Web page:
Multimodal Explorations of W. Shakespeare’s

‘The Tragedy of Hamlet, Prince of Denmark’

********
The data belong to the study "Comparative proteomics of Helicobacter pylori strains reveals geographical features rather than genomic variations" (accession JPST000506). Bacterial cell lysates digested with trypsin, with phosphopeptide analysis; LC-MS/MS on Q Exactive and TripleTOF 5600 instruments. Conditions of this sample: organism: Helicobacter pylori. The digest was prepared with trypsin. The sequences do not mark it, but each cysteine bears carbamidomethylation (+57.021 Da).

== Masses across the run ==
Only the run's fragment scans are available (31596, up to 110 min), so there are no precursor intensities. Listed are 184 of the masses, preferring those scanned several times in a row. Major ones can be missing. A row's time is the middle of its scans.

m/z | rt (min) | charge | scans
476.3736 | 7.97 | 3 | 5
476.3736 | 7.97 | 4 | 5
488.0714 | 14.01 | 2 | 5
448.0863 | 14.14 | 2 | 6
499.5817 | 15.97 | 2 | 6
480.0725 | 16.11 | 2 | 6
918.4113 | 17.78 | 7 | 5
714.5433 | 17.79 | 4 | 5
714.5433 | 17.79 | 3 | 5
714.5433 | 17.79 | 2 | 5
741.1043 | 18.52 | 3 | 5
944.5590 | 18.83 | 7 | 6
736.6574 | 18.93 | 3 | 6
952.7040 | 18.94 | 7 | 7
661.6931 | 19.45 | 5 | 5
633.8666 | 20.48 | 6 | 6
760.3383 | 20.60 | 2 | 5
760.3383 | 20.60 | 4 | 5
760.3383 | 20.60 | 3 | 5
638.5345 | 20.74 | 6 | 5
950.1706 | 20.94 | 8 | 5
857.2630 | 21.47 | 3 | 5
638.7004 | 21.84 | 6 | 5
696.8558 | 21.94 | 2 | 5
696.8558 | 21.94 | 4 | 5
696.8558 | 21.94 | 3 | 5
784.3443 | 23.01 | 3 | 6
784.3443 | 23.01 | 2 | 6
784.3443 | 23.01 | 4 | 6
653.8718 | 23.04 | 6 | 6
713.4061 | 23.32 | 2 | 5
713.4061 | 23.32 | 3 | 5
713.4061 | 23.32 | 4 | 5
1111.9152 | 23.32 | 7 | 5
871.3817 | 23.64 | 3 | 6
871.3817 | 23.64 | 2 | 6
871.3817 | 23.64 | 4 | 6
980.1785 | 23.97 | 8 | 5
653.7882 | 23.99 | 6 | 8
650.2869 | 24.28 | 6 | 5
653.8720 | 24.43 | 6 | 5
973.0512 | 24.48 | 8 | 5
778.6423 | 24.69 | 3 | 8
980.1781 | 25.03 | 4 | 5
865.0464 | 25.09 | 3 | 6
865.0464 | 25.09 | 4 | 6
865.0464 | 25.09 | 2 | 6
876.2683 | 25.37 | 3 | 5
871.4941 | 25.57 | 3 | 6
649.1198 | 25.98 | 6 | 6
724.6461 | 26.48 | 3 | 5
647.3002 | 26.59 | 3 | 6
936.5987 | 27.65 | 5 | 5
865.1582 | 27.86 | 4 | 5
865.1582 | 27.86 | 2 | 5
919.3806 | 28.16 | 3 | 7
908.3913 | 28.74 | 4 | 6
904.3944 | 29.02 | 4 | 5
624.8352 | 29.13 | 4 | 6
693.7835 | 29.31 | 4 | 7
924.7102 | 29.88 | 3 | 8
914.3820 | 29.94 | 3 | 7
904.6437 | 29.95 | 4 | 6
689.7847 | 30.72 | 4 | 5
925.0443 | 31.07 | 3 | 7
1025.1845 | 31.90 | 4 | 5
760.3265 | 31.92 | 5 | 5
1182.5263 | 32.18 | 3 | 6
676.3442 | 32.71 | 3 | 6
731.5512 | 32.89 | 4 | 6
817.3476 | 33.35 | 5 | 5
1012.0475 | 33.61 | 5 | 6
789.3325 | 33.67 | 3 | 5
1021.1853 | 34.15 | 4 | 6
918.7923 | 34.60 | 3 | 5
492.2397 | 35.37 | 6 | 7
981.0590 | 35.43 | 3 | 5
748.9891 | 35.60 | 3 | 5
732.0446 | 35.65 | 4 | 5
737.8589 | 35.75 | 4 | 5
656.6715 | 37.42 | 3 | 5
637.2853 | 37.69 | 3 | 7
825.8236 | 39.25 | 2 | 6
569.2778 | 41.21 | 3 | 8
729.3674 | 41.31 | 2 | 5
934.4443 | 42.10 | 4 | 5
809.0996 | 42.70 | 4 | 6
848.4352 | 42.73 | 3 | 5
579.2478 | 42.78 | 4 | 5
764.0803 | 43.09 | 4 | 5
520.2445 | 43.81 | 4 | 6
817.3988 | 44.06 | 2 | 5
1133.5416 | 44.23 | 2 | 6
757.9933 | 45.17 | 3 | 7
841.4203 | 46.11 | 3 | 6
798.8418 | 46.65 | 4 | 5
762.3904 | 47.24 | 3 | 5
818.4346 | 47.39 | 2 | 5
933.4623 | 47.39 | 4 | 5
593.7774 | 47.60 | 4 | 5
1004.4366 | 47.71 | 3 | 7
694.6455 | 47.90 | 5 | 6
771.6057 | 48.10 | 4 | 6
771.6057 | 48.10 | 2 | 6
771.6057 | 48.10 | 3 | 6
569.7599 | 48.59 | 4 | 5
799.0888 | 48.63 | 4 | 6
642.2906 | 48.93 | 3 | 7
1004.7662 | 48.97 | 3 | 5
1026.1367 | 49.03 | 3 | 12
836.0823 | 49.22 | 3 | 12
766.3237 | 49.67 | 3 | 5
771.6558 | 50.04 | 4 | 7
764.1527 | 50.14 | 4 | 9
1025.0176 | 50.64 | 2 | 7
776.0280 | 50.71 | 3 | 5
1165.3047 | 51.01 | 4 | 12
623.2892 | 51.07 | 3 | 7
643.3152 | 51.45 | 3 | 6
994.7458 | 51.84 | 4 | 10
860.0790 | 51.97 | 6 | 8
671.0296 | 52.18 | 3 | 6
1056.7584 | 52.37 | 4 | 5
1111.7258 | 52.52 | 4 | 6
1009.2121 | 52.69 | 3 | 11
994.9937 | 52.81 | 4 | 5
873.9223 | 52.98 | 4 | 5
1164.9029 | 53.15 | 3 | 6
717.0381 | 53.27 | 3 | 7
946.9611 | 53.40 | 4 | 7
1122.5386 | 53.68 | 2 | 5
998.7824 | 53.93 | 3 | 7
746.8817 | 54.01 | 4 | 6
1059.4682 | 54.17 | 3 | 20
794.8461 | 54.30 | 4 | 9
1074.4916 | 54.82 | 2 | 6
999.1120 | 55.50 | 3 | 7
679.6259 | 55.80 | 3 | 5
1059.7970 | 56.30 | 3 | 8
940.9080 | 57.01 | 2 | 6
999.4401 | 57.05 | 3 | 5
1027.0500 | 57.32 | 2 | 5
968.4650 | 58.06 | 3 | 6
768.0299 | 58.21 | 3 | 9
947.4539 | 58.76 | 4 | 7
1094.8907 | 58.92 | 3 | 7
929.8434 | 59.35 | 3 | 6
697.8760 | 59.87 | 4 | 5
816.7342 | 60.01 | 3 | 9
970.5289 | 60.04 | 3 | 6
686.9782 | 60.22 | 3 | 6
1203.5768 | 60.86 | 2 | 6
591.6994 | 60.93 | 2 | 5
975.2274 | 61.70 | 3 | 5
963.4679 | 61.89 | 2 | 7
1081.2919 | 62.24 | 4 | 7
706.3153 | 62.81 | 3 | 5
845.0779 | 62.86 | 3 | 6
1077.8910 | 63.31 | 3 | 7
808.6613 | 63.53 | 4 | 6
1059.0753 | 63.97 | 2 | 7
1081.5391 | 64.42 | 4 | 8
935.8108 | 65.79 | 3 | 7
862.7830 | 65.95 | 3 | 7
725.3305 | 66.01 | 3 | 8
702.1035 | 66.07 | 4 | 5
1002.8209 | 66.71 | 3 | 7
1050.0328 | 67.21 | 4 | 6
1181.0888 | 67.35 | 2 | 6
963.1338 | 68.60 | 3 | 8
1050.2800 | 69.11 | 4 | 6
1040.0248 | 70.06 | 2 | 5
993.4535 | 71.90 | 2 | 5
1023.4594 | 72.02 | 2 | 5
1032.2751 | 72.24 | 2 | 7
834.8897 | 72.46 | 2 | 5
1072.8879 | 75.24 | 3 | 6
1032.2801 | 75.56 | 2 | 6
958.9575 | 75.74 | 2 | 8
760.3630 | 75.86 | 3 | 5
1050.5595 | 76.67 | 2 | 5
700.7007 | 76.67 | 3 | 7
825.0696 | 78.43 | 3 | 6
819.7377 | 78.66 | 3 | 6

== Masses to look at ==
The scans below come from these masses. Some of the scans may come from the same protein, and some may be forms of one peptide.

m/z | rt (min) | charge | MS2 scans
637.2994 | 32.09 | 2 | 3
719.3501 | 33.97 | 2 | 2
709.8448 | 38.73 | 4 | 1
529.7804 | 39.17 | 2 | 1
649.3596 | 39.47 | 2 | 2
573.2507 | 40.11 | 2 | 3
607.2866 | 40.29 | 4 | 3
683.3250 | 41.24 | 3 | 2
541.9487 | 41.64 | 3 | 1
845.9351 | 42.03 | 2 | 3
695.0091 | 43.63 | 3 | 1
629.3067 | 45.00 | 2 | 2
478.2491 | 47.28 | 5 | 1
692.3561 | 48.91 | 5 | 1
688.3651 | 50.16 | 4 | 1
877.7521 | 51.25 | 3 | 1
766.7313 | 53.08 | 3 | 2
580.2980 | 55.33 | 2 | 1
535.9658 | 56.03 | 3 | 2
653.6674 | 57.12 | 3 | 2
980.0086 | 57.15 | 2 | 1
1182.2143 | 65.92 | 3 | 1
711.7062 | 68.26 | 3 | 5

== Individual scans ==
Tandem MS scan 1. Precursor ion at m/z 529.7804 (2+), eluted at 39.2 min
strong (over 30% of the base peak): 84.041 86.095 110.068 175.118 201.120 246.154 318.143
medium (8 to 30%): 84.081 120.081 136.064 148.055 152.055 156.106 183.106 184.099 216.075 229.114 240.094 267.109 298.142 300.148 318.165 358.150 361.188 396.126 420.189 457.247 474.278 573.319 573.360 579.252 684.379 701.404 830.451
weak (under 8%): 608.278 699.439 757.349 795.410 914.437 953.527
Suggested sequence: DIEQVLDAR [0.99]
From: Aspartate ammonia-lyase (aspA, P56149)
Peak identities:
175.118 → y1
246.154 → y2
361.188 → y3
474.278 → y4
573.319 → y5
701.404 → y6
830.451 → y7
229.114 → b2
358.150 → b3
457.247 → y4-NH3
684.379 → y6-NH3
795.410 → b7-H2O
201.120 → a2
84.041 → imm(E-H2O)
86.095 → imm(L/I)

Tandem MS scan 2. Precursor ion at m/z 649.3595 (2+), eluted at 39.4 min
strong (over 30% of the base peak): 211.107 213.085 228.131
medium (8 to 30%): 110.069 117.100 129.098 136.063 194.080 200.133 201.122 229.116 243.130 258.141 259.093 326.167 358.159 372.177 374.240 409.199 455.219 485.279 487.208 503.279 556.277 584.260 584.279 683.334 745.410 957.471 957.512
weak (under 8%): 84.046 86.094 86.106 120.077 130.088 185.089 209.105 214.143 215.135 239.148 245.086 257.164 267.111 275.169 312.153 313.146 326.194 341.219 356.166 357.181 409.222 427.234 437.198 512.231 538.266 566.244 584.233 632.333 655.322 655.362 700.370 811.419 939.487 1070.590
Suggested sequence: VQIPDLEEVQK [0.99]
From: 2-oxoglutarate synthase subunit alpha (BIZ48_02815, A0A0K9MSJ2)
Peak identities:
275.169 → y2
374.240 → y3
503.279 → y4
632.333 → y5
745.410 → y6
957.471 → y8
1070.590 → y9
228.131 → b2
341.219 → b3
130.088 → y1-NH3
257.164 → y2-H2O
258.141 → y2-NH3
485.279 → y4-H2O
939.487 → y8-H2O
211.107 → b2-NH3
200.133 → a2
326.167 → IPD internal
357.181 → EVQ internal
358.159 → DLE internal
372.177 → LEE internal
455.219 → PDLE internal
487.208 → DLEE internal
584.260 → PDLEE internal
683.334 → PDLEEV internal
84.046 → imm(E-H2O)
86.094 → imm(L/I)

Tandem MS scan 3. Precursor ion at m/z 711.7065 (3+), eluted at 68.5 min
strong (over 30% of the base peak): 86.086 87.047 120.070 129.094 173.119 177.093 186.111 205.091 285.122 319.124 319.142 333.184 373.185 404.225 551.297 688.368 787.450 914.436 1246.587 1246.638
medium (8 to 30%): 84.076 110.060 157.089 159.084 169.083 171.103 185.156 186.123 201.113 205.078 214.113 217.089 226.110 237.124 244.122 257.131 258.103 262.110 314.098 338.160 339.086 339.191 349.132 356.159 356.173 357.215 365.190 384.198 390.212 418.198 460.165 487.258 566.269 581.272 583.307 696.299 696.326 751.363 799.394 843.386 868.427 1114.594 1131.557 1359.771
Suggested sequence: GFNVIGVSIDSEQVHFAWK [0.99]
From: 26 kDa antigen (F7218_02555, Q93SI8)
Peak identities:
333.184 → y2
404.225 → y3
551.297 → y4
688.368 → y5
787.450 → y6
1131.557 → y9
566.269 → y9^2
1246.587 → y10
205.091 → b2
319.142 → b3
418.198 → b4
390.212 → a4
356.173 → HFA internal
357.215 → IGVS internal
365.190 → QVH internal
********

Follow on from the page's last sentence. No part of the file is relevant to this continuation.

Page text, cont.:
My fifth and current reading/study of William Shakespeare’s “The Tragedy of Hamlet, Prince of Denmark” has focused on two insights: First, Hamlet’s struggle with his darkness, how he weighs what violence courage and action could win, and at what point, paying careful attention to when he’s decided on destructive means. Second, the play’s widespread literary influence in multi-modal forms and their impact on the mythos’ accessibility to new interpreters. I chose to revisit this story, for our literature class’ ~ Shout out to my fellow cohorts C2 #LIT205e @ Marylhurst University ~ examination of theater, as a way to understand what I see as a fractal-like nature in the reiterations of Hamlet in cultural media, especially digitally. My study of the text and insight on the characters, has matured and grown over the years, given so many encounters with the doomed prince, and it dawned on me that in order to have a truly authentic experience with a text, one can’t rest on a definitive analysis. There is no superior way to experience ‘Hamlet’ but the best way is to allow oneself to be informed by all the ways there are to experience it. The best study of literature extends into every incarnation of story and multimodal expression. Hamlet’s expansion into digital realms has been kaleidescopic, indeed he “could be bounded in a nutshell yet be called king of infinite space,” assuring the gothic prince’s immortality in humanity’s collective consciousness. And while this transition into the techno-sphere is all good and well, it’s important to have a foundational experience with the play, as a play!